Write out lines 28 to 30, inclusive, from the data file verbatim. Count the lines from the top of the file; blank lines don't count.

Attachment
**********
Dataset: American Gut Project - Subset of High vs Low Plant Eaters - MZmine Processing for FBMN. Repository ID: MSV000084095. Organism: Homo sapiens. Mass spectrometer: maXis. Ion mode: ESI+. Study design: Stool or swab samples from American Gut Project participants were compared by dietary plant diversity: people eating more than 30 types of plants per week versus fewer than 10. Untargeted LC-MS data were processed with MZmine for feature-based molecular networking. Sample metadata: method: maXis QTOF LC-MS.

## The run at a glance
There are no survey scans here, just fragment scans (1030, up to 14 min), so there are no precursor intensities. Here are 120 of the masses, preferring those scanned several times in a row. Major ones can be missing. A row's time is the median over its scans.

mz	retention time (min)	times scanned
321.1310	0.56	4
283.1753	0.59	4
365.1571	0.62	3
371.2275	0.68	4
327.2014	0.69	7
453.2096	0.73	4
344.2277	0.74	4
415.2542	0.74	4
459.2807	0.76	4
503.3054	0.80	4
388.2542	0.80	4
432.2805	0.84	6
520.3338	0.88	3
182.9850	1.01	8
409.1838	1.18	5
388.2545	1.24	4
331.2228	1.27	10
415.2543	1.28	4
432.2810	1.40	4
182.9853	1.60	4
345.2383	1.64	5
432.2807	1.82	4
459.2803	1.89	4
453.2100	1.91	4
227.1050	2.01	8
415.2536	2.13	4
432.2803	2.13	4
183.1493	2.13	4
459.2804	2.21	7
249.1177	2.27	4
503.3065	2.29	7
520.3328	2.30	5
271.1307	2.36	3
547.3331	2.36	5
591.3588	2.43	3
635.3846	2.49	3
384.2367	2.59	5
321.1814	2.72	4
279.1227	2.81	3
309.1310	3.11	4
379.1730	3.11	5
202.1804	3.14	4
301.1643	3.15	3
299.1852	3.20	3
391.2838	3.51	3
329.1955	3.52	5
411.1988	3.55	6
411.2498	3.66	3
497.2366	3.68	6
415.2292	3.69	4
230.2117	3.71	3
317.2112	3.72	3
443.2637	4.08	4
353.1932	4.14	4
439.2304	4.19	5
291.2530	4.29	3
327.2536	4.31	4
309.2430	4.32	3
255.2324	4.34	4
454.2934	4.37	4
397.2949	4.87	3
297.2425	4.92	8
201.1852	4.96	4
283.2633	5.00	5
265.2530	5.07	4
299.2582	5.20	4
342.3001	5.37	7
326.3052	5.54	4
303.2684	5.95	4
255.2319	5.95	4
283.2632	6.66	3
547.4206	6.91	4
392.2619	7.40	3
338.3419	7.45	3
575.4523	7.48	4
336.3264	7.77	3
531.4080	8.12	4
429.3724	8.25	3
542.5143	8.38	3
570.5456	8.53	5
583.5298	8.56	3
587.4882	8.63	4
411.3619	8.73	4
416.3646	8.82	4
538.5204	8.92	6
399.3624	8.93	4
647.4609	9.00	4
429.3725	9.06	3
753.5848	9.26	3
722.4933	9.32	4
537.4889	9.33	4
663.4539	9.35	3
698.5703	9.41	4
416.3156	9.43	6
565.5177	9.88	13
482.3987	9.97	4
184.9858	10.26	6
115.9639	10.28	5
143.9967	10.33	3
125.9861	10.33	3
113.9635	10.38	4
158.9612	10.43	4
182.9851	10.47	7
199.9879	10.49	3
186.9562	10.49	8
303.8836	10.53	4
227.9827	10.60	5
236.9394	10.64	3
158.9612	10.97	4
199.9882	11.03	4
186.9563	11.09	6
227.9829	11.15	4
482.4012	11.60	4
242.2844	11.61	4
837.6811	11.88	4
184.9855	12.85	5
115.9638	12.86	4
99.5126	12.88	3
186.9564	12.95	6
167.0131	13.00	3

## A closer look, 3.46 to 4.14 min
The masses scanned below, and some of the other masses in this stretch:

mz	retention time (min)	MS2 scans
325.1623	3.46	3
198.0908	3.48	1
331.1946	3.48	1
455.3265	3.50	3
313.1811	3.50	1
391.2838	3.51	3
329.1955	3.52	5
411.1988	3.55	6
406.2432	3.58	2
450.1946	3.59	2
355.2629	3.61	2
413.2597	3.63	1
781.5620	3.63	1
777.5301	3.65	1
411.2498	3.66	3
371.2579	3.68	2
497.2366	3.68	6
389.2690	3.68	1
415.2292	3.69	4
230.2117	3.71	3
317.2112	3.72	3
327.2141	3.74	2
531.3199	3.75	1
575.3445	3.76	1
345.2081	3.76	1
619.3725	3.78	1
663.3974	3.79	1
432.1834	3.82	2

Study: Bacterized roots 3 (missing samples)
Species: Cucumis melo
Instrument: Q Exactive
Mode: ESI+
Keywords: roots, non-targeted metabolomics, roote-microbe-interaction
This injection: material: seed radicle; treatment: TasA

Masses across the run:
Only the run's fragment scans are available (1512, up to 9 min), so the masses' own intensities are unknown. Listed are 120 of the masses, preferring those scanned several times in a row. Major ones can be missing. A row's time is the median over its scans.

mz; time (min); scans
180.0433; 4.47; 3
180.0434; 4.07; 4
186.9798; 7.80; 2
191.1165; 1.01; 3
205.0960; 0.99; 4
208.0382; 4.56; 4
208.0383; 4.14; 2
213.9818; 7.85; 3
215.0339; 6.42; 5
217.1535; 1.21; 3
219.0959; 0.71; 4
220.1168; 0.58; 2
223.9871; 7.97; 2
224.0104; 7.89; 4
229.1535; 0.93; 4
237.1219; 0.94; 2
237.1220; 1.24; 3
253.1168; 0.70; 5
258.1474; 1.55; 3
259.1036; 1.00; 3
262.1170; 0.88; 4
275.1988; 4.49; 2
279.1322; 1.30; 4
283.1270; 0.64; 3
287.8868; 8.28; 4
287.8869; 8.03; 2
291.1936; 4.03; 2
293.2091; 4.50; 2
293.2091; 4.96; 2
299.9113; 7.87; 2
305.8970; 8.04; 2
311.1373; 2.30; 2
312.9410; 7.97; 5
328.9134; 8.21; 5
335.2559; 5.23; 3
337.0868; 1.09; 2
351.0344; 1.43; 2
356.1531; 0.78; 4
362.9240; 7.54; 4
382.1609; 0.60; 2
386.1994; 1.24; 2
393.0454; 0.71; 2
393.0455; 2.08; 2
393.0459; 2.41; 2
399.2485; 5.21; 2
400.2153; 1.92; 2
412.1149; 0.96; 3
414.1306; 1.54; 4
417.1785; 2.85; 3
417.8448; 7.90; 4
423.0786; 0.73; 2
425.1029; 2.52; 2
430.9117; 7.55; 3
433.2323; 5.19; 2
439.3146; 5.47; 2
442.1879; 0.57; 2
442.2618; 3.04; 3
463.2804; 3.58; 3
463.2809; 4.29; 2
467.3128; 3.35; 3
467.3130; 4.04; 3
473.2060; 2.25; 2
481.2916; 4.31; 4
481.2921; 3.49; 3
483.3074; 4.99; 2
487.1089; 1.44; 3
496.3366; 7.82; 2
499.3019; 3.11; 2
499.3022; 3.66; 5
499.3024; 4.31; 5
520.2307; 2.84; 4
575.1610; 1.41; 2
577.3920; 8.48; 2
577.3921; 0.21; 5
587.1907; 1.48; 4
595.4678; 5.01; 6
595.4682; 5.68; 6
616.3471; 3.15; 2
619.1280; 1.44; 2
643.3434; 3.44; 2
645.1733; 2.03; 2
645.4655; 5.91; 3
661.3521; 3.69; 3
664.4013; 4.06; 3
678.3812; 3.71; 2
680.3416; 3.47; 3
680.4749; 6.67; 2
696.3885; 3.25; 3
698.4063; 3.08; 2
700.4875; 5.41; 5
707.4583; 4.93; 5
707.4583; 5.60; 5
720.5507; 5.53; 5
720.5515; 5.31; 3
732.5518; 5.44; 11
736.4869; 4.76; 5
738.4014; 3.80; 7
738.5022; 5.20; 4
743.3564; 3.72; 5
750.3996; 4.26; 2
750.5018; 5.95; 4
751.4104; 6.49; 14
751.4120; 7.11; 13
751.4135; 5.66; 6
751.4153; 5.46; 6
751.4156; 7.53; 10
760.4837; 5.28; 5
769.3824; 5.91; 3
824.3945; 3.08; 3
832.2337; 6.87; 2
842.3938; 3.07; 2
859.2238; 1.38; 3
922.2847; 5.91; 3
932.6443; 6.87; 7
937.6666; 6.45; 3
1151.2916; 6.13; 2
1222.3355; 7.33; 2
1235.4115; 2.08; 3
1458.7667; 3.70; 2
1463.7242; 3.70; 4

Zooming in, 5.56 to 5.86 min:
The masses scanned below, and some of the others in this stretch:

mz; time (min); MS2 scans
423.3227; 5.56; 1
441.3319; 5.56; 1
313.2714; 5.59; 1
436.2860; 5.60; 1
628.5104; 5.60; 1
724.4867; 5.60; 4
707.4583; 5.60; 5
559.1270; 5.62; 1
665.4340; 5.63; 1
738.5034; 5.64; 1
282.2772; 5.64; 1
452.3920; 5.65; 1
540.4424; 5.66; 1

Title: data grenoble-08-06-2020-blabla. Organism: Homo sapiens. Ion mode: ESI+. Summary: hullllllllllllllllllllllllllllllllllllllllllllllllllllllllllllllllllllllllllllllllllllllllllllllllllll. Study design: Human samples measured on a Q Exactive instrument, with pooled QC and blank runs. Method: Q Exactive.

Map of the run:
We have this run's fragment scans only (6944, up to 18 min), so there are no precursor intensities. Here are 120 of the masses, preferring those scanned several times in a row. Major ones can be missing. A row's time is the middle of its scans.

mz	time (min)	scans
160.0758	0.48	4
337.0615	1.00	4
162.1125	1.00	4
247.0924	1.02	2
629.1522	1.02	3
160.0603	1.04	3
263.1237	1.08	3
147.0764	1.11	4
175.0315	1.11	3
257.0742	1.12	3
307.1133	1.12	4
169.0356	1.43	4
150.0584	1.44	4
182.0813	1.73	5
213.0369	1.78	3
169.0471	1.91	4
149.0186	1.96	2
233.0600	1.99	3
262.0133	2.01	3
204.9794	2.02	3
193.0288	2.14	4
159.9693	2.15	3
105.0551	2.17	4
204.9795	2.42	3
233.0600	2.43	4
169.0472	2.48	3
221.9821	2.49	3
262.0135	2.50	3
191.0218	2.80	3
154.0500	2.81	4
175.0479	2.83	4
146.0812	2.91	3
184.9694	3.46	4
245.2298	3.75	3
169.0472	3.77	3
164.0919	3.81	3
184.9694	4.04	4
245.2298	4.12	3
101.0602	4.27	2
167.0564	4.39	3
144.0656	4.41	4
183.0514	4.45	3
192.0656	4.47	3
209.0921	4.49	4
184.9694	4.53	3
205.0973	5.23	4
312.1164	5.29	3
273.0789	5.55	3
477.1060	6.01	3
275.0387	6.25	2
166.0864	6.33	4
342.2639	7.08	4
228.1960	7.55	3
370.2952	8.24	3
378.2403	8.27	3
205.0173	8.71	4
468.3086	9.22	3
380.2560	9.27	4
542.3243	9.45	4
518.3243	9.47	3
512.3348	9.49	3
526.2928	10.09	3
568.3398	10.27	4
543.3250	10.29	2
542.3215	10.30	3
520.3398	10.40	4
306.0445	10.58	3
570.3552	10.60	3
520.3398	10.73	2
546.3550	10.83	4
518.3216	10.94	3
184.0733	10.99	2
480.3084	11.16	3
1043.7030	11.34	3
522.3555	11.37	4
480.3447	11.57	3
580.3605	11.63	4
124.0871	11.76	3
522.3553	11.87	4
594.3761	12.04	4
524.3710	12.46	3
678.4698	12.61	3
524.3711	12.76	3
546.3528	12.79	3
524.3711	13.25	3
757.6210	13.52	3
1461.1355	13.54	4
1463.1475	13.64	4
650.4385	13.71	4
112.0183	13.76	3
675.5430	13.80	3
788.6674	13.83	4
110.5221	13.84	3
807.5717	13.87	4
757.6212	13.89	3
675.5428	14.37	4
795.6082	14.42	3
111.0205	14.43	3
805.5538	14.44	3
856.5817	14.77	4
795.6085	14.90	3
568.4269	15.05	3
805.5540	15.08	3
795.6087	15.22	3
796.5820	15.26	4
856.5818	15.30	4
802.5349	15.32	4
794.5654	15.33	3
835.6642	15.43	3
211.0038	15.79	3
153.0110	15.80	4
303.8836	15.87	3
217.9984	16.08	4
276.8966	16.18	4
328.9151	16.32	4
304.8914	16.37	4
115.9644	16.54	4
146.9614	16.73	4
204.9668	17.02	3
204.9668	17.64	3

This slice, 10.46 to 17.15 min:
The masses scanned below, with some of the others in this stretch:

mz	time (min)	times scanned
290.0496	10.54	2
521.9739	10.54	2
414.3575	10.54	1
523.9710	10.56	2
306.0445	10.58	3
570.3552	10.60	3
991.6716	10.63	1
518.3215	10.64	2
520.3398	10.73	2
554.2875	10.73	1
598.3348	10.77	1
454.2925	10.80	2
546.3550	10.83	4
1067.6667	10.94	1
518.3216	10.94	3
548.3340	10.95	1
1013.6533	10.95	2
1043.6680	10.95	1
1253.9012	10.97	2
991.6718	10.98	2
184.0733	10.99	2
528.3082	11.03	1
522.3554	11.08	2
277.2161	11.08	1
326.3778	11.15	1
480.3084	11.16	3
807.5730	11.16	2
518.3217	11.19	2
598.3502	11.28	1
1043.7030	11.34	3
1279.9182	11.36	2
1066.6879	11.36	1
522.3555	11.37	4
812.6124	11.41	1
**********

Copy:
453.2100	1.91	4
227.1050	2.01	8
415.2536	2.13	4